Finding Joy in the Corner of My Home
My only intention was to clean. So much more happened.
Something needed to happen. Clearly there were evil spirits living my house. My daughter and I tried to have sense of humor about it. We named one of the evil spirits Jorge and cleaned up mess after mess. I was strongly considering that I might need to find some kind of Native American Shaman to smudge sage in this place.
Things escalated to the point where a Catholic priest for a full blown exorcism might be a better idea.
In the last year I’ve dealt with: a cracked pipe inside a wall flooding the house, a broken garage door, a tree falling on a wall, my pool falling apart, and an undetected shower leak ruining a wall.
A few weekends ago, I hit an irrigation line in my front yard. I had to shut off the water to my whole house and the yard. I struggled to get it fixed. Nothing was coming together.
At one point, I sat with my feet beneath me in the front yard, covered in mud, sweat and blue plumbers’ glue and sobbed. I didn’t care what the neighbors thought. I just sobbed, hopelessly.
It was clear that my house hates me. But, really, I can’t blame it. I’d hate me, too.
I have been in this house for exactly a dozen years. Together, we weathered out the explosion of the real estate bubble. It’s finally, after 12 years, worth as much as the day I bought it.
I never turned my back and walked away from it even when that would have been a good idea. Buying this house was a foolish, emotional decision I made after my first divorce. I wanted my daughter to have some kind of steadiness to her life. I wanted to stay put. I needed roots.
Somewhere along the line I gave up on my house and never held up my end of the bargain to take care of her and love her. No wonder she acted out.
The majority of the projects in my house are only 75% finished. I wish I was kidding. I have a recessed corner of my living room that was never painted. My kitchen cabinets only have half the pulls and handles on them. A few doors are missing trim. The blinds in the front are the wrong size and need to be moved to the back.
It’s not that I don’t care. I do. Getting this house in order was one of the major contributors to my recent divorce. I had asked my ex-husband so many times to help out and finish some projects. Namely, put the damn handles on the damn cabinets. It never got done. It’s how our marriage went and how it ended.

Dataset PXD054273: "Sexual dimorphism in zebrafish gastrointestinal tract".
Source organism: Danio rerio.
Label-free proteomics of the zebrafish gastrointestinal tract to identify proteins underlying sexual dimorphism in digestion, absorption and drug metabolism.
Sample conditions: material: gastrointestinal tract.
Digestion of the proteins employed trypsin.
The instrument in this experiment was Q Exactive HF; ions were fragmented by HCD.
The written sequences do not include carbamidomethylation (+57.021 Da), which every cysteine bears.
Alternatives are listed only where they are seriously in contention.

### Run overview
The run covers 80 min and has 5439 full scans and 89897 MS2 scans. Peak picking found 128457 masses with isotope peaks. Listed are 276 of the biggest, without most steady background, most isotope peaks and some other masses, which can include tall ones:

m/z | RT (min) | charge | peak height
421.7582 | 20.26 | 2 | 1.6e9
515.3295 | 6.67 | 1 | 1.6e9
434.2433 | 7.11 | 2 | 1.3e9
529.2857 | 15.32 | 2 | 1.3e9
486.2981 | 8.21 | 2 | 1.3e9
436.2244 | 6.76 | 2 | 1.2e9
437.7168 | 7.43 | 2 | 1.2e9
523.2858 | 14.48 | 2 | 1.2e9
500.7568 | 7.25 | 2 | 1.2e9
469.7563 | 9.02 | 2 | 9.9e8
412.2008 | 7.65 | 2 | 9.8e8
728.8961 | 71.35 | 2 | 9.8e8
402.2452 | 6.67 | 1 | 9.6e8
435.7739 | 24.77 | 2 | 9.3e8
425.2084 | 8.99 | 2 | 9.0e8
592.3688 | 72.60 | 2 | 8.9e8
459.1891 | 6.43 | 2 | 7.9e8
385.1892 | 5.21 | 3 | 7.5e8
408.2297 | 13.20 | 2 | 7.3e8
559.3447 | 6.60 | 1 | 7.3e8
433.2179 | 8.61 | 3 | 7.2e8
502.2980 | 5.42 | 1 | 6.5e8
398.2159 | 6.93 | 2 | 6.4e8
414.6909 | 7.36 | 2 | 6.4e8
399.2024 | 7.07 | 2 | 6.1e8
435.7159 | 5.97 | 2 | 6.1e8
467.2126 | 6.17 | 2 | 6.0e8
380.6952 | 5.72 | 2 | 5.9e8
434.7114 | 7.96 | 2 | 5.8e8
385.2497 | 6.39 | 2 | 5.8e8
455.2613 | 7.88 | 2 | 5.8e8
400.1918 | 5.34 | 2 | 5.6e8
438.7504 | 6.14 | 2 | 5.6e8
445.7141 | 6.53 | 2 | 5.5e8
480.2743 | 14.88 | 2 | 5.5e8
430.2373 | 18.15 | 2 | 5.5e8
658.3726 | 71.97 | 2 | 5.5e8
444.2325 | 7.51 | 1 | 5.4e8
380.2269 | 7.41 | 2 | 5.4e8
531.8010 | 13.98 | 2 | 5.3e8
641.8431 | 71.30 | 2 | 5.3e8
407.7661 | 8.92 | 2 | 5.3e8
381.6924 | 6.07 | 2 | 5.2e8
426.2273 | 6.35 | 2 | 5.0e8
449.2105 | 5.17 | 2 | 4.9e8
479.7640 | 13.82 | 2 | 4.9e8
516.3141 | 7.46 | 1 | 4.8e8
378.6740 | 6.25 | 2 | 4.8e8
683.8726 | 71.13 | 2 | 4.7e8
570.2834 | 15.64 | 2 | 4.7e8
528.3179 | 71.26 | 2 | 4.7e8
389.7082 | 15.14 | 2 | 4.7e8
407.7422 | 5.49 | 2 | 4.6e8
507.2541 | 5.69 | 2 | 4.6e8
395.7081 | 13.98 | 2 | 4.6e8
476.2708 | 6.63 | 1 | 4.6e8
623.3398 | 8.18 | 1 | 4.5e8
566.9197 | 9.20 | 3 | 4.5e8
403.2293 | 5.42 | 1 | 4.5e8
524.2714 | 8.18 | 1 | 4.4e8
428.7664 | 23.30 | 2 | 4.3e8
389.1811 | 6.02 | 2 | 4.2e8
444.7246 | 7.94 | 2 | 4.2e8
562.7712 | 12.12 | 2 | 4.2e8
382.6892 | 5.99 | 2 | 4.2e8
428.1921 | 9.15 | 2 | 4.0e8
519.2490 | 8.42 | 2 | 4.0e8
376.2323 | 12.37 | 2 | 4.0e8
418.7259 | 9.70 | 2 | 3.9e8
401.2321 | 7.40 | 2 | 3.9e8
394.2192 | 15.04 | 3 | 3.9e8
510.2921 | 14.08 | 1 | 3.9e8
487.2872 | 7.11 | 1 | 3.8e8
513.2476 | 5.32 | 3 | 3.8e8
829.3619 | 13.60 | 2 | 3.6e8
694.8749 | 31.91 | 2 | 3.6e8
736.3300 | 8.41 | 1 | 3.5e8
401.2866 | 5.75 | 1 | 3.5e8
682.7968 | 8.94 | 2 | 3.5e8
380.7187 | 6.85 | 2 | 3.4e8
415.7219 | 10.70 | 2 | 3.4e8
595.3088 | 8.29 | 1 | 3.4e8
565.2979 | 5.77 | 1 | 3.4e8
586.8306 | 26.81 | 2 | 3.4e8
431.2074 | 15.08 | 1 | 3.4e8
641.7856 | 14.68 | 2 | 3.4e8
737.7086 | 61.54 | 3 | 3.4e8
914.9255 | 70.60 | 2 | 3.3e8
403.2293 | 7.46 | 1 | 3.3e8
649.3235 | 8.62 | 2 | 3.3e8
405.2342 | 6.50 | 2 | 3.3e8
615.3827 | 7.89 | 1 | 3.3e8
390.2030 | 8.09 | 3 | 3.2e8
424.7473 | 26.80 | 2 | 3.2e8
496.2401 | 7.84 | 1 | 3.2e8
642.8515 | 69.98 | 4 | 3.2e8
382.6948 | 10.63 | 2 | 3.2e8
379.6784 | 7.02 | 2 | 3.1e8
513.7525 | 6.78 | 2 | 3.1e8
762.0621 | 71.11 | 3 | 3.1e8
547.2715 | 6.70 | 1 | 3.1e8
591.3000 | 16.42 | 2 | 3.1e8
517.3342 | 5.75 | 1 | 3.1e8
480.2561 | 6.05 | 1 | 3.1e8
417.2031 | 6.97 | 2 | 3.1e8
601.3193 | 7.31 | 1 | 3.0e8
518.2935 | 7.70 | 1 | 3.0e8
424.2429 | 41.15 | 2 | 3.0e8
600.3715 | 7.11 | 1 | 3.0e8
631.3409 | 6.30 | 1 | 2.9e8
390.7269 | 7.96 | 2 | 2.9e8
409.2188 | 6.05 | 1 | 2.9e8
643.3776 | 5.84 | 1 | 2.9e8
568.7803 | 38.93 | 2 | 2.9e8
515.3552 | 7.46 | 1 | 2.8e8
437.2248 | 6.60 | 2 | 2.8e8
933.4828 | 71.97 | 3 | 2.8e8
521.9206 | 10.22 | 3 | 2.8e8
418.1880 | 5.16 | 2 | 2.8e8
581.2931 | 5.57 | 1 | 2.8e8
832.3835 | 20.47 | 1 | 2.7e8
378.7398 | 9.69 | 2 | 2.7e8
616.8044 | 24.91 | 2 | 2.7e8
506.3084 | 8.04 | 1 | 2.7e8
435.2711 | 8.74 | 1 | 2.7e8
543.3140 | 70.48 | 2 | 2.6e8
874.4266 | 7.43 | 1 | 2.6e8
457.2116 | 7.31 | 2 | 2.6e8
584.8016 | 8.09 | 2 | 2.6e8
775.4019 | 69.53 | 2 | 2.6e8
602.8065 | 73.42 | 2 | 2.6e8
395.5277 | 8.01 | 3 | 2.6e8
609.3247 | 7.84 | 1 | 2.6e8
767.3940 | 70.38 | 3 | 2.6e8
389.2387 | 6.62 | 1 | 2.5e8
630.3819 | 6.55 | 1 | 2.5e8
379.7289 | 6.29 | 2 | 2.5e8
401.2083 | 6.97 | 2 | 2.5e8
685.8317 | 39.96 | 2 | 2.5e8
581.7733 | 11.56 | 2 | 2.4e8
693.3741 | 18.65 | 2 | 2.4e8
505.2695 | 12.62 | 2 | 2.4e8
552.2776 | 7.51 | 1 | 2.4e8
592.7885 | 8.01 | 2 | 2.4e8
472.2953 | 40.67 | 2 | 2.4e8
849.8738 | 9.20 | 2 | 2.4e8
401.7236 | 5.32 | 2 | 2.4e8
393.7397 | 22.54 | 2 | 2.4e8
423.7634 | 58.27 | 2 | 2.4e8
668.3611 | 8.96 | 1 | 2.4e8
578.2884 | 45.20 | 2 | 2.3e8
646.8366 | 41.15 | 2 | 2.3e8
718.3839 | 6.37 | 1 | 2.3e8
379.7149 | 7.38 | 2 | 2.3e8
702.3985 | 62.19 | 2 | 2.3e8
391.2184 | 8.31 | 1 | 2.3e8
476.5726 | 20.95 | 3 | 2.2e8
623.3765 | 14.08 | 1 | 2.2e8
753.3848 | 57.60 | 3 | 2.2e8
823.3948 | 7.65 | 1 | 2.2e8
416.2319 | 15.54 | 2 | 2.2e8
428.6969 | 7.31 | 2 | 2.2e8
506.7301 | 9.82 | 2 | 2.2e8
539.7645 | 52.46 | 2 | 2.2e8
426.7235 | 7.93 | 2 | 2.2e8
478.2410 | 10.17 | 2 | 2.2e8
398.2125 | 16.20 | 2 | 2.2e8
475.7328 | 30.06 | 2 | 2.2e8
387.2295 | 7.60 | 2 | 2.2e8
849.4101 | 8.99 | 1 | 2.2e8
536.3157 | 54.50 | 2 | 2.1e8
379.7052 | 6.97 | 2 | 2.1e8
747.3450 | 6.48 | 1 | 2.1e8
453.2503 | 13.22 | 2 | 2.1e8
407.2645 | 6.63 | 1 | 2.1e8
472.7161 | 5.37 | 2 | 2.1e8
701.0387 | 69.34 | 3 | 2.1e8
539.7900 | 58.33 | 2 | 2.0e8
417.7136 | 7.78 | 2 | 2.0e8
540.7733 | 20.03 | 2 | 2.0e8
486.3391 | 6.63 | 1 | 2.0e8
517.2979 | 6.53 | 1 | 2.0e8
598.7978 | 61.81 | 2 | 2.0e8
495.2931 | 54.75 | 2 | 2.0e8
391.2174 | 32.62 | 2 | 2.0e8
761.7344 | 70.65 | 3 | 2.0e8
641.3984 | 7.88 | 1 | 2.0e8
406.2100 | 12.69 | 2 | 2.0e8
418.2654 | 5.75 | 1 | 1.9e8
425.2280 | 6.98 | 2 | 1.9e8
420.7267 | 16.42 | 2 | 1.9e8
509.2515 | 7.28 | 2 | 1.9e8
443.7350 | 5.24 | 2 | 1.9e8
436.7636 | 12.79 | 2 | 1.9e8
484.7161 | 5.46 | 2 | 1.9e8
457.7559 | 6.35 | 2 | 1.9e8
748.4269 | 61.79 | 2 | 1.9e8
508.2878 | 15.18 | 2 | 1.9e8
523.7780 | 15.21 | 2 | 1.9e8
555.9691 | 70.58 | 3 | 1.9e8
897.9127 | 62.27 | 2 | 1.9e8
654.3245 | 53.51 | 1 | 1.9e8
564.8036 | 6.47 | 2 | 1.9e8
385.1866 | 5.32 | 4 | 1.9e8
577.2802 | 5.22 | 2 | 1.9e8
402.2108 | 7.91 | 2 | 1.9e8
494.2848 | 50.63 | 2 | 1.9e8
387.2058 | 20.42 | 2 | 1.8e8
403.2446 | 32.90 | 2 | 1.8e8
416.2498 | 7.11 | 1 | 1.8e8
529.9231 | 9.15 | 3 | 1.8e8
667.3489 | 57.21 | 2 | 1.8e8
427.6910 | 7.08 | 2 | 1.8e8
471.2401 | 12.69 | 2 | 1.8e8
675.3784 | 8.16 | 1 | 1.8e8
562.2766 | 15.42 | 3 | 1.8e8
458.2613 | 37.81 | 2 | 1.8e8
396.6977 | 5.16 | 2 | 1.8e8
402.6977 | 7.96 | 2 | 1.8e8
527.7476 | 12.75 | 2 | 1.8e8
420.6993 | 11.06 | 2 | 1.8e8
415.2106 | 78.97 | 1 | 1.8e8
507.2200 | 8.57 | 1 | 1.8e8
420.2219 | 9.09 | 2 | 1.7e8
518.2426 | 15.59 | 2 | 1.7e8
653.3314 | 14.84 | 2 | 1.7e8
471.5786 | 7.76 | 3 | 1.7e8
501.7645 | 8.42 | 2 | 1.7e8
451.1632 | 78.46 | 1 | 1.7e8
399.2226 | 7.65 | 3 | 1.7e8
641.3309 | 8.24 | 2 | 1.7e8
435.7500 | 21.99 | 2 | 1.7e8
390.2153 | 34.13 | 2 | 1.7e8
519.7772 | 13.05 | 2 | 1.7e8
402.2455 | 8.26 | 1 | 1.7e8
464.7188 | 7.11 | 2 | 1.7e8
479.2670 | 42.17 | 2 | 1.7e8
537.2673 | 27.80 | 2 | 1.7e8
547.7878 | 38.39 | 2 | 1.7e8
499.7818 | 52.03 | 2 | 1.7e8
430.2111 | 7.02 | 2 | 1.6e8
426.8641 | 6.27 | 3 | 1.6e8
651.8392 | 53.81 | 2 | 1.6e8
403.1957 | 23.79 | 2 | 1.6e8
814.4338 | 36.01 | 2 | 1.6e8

But, this house needs love. It’s mine and it’s served me well and I have treated it like an old hand-me-down sweater. Balled it up, tossed it aside and neglected it.
I had a quiet day where I had intended to do a deep clean. I was going to jump on the minimalist bandwagon and clean things out. Get rid of everything.
I got as far as the living room.
In the corner of my living room is an acoustic Fender guitar I bought for myself over 10 years ago. I can barely play it.
As I was dusting, I grabbed it and sat down on the couch. I couldn’t remember a single chord. So I grabbed an old book and figured it out. I played until I lost feeling in my fingertips. A song called “Dylan Thomas.”
When I was done, I started back at the cleaning. I dusted the shelves I made last year out of iron gas pipes and wood I stained with my own hands.
I rearranged books I’ve had since college. Thumbed through them and held them up to my nose to breathe in the must.
I stacked crates used to bring home wine from my first trip to Napa Valley.
I realized there is a lot of joy in this house. I’ve just not seen it. I’ve been a little overwhelmed. But, that joy’s everywhere.
In the last year or so of my life, I have given away so much, like an emotional yard sale where everything could be haggled for. I have lost my focus, my heart, my drive, my pride, my voice, my sanity. I’m in a place where I want to keep things. Like that old Fender guitar.
I’m going to spend less time staring at pictures of other people’s homes and more time taking care of the one I have. There’s joy in the back corners, hidden in drawers and sitting on shelves. It seems there’s a lot more to be dusted off than just books. I have a lot of work to do.